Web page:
The Secretary of State Was Asked – in the House of Commons at 12:00 am on 21st February 2017.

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Photo of Theresa Villiers Theresa Villiers Conservative, Chipping Barnet 12:00 am, 21st February 2017

What steps he is taking to support the negotiations for a settlement to re-unite Cyprus.

Photo of Alan Duncan Alan Duncan Minister of State

The Foreign Secretary and I took part in the Geneva conference on the Cyprus settlement on 12 January. We welcome the Cypriot leaders’ commitment to resuming political level talks next month. We are keen to maintain momentum and stand ready to bring negotiations to a successful conclusion.

Photo of Theresa Villiers Theresa Villiers Conservative, Chipping Barnet

Will my right hon. Friend agree that third-country guarantees should have no place in a new settlement for Cyprus, because Cypriots should be able to determine their own future without the threat of external military intervention?

Photo of Alan Duncan Alan Duncan Minister of State

It is up to the two sides to decide what future security arrangements they want for a united Cyprus that will enable both communities to feel secure. As a guarantor power, the UK is playing a supportive role and is open to any arrangement that is acceptable to the two communities.

Photo of Jim Shannon Jim Shannon Shadow DUP Spokesperson (Health), Shadow DUP Spokesperson (Transport), Shadow DUP Spokesperson (Equality)

I thank the Minister for that reply. He will know that Northern Ireland has had a partnership Government who have moved forward, bringing communities together. What has been done to offer advice from Northern Ireland to bring forward a political process that works, especially in relation to gas and oil exploitation, which could benefit all of Cyprus?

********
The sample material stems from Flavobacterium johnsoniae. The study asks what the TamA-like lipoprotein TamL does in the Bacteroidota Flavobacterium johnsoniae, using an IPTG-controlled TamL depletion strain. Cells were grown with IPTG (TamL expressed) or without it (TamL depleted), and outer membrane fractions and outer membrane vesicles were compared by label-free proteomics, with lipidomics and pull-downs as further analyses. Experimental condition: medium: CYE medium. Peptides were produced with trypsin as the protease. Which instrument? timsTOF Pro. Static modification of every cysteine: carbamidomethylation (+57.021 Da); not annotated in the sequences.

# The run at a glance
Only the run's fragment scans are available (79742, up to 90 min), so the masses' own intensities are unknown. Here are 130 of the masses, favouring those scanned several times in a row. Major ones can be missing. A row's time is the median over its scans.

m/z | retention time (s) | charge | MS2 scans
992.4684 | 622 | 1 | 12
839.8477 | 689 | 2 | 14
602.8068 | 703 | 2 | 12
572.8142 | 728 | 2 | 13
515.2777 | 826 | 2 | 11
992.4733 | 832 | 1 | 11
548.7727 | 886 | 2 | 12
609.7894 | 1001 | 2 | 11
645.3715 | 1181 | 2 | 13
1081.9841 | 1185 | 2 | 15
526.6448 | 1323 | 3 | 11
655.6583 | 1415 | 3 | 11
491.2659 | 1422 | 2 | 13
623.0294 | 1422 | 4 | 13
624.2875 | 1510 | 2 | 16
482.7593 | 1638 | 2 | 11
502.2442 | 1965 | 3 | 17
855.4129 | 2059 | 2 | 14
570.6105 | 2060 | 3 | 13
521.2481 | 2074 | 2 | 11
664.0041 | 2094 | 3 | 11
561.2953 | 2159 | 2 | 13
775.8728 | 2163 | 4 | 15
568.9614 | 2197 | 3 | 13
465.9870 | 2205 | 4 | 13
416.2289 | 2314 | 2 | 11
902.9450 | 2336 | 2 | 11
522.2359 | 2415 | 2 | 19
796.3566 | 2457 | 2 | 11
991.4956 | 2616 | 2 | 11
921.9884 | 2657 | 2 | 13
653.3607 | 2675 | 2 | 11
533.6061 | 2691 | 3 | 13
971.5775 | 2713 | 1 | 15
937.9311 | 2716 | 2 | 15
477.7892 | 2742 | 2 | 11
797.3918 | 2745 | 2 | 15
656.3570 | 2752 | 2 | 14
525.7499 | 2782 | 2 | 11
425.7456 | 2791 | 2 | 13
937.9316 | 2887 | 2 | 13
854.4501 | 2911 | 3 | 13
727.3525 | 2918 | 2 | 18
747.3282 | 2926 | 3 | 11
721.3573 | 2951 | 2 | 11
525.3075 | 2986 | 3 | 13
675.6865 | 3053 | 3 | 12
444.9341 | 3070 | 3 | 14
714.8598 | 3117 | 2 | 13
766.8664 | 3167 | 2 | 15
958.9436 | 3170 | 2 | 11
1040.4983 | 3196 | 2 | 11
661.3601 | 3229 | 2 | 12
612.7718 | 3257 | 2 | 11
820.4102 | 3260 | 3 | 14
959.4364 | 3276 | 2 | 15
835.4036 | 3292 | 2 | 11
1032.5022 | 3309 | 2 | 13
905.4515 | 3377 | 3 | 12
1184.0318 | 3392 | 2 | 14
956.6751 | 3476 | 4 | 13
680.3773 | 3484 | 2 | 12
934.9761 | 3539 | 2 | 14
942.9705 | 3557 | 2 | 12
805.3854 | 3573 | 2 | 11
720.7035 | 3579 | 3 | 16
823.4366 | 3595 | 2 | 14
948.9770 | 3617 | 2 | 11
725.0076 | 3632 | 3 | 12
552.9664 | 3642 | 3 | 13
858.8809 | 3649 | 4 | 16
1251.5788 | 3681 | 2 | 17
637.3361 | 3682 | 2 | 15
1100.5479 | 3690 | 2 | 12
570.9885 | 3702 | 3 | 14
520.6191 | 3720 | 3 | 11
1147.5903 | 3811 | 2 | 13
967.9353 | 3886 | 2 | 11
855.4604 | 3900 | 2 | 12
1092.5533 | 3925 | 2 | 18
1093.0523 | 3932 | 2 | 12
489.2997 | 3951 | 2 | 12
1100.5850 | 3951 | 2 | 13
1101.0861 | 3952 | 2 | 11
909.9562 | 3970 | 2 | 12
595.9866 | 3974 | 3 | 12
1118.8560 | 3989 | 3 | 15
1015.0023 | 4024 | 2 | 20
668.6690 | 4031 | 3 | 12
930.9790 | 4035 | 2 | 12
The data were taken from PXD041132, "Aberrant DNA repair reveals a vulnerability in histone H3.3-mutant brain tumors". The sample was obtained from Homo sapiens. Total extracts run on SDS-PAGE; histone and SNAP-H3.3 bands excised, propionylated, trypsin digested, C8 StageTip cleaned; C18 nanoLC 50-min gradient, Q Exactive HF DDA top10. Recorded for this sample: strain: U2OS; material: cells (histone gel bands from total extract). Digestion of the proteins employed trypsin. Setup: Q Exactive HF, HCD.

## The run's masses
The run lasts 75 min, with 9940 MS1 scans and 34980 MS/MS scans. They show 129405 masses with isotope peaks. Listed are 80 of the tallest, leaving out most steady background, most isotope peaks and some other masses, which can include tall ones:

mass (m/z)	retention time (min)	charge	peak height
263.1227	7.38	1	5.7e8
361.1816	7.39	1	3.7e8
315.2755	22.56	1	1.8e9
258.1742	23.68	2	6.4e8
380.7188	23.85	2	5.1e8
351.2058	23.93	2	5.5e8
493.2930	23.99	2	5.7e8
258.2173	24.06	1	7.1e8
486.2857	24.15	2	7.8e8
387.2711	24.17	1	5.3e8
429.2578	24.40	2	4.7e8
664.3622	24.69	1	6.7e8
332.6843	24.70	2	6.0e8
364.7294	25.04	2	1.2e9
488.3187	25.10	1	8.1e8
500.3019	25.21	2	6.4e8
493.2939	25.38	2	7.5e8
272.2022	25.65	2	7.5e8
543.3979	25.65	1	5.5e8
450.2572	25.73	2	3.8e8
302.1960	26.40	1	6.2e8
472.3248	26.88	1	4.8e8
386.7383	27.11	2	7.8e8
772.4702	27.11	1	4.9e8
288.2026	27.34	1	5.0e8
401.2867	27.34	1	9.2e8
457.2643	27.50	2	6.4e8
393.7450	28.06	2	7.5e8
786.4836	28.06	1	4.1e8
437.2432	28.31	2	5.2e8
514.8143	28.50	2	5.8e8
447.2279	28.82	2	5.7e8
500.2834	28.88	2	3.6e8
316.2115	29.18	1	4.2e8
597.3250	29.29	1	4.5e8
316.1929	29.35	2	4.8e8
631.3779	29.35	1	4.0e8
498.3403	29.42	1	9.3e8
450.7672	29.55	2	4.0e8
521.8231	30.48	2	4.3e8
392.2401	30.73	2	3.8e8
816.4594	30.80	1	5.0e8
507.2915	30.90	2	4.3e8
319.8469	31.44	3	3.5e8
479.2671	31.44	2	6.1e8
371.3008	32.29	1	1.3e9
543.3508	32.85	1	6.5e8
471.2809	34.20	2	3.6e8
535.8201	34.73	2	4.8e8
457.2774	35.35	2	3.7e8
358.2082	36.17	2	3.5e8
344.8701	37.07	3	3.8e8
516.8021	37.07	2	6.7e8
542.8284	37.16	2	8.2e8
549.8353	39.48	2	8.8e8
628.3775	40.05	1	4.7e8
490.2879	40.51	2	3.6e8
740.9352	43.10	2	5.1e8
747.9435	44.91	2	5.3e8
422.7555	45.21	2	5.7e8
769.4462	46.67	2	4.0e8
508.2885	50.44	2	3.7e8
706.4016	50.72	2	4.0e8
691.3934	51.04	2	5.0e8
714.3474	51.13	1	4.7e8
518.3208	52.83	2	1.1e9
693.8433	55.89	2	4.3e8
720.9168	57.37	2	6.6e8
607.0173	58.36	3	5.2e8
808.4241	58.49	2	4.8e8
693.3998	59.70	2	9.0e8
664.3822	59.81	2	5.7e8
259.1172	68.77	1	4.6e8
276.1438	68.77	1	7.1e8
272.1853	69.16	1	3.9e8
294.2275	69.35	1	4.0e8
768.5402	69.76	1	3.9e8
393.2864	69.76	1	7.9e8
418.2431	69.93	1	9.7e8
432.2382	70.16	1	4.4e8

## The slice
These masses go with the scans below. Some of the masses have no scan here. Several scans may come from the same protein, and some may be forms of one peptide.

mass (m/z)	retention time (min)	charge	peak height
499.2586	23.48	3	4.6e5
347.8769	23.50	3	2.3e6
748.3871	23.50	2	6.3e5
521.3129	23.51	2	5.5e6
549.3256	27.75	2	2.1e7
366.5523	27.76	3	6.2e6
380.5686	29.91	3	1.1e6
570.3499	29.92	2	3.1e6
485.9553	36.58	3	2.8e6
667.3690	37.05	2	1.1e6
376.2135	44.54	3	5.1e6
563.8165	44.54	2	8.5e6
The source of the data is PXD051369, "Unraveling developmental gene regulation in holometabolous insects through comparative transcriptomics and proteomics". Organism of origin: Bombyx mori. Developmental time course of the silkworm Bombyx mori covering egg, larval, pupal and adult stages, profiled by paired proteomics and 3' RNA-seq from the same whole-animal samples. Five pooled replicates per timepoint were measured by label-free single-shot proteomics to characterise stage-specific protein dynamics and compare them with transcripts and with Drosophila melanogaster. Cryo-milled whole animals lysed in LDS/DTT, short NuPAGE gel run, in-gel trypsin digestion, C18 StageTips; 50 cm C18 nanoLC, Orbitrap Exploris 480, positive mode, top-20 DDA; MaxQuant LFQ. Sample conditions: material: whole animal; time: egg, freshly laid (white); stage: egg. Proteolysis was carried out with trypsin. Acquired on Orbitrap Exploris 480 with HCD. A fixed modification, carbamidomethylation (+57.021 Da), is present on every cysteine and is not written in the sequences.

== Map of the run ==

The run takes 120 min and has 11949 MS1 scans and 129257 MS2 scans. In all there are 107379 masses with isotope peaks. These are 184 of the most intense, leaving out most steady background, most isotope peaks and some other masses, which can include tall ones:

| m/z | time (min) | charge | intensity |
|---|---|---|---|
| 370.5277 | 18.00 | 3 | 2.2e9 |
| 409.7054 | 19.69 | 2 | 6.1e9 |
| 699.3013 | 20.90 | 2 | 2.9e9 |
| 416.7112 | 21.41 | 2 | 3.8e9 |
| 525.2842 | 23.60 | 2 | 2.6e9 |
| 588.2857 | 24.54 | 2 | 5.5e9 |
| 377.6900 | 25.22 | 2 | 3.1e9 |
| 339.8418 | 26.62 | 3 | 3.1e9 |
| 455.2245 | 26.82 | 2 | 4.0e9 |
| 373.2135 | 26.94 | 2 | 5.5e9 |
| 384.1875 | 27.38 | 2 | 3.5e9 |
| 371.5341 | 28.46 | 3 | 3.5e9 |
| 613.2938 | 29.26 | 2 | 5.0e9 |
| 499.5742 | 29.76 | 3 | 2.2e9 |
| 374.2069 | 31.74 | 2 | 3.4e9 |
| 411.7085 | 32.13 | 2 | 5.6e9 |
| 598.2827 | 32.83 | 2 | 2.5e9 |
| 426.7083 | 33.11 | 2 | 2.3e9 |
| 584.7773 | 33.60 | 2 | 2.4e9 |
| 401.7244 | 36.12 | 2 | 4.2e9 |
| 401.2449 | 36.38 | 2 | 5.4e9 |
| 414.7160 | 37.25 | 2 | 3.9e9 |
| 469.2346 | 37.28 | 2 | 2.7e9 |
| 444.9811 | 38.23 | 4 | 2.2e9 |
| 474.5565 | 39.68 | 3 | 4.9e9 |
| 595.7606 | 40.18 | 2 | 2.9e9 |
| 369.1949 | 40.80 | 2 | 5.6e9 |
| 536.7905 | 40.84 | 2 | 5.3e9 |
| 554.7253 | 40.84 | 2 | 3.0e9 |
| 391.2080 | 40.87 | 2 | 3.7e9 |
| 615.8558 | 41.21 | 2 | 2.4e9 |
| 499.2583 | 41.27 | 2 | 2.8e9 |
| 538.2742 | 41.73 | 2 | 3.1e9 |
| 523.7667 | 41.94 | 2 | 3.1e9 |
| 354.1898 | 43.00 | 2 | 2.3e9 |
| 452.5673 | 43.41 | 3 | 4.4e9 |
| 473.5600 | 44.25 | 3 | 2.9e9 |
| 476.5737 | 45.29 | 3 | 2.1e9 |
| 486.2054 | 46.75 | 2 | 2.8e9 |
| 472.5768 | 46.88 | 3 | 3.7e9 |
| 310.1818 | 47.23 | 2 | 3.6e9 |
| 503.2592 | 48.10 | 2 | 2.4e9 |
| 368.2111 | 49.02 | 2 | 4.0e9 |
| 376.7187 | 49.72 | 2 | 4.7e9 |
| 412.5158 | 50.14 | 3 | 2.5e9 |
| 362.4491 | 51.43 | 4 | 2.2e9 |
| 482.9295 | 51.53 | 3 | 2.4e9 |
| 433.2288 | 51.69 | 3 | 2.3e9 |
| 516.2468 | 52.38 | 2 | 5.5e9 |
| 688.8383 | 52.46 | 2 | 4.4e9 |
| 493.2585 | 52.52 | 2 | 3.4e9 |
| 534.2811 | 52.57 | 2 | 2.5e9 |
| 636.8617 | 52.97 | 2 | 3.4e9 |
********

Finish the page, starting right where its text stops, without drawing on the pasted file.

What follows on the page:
Photo of Alan Duncan Alan Duncan Minister of State

I think the example of Northern Ireland is an example to the whole world, and it has been of benefit in the likes of Nepal and Colombia. The issue of Cyprus is slightly different, but I hope that the lessons from Northern Ireland can be taken into account and that they can help inform the progress we would like to see in Cyprus.

Photo of David Burrowes David Burrowes Conservative, Enfield, Southgate

Does the Minister agree with the view of the all-party parliamentary group, which visited Cyprus last week, that the best hope for a solution is the dedication and courage of both Cypriot leaders, freely negotiating, and a realisation in the communities that the status quo of a divided Cyprus is untenable? Does he agree that we need to ensure that Turkey gets that when it comes to security and guarantees?

Photo of Alan Duncan Alan Duncan Minister of State

My hon. Friend is absolutely right, and I think we all applaud the good faith and dedication of the two leaders, who are working tirelessly towards a solution. There are other ingredients that are necessary, such as the co-operation of the two main countries next door, Greece and Turkey, and—this is very important—successful referendums in each community.

Photo of Khalid Mahmood Khalid Mahmood Shadow Minister (Foreign and Commonwealth Affairs) (Europe)

The last time negotiations in Cyprus seemed close to a deal, the effort collapsed when hackers broke into the UN’s computer systems and the documents were leaked to a pro-Russian Cypriot newspaper. The inflamed communal tensions that followed had a major role in scuppering the chance of a deal. What assurance can the Minister give that lessons have been learned from that experience and that proper safeguards are now in place to protect the negotiations from any undue influence from outside?

Photo of Alan Duncan Alan Duncan Minister of State

We have a very close association with the UN special representative, Mr Espen Eide. I am confident that he will have thought of this possible intrusion into the successful negotiations, and I hope that those safeguards are properly in place.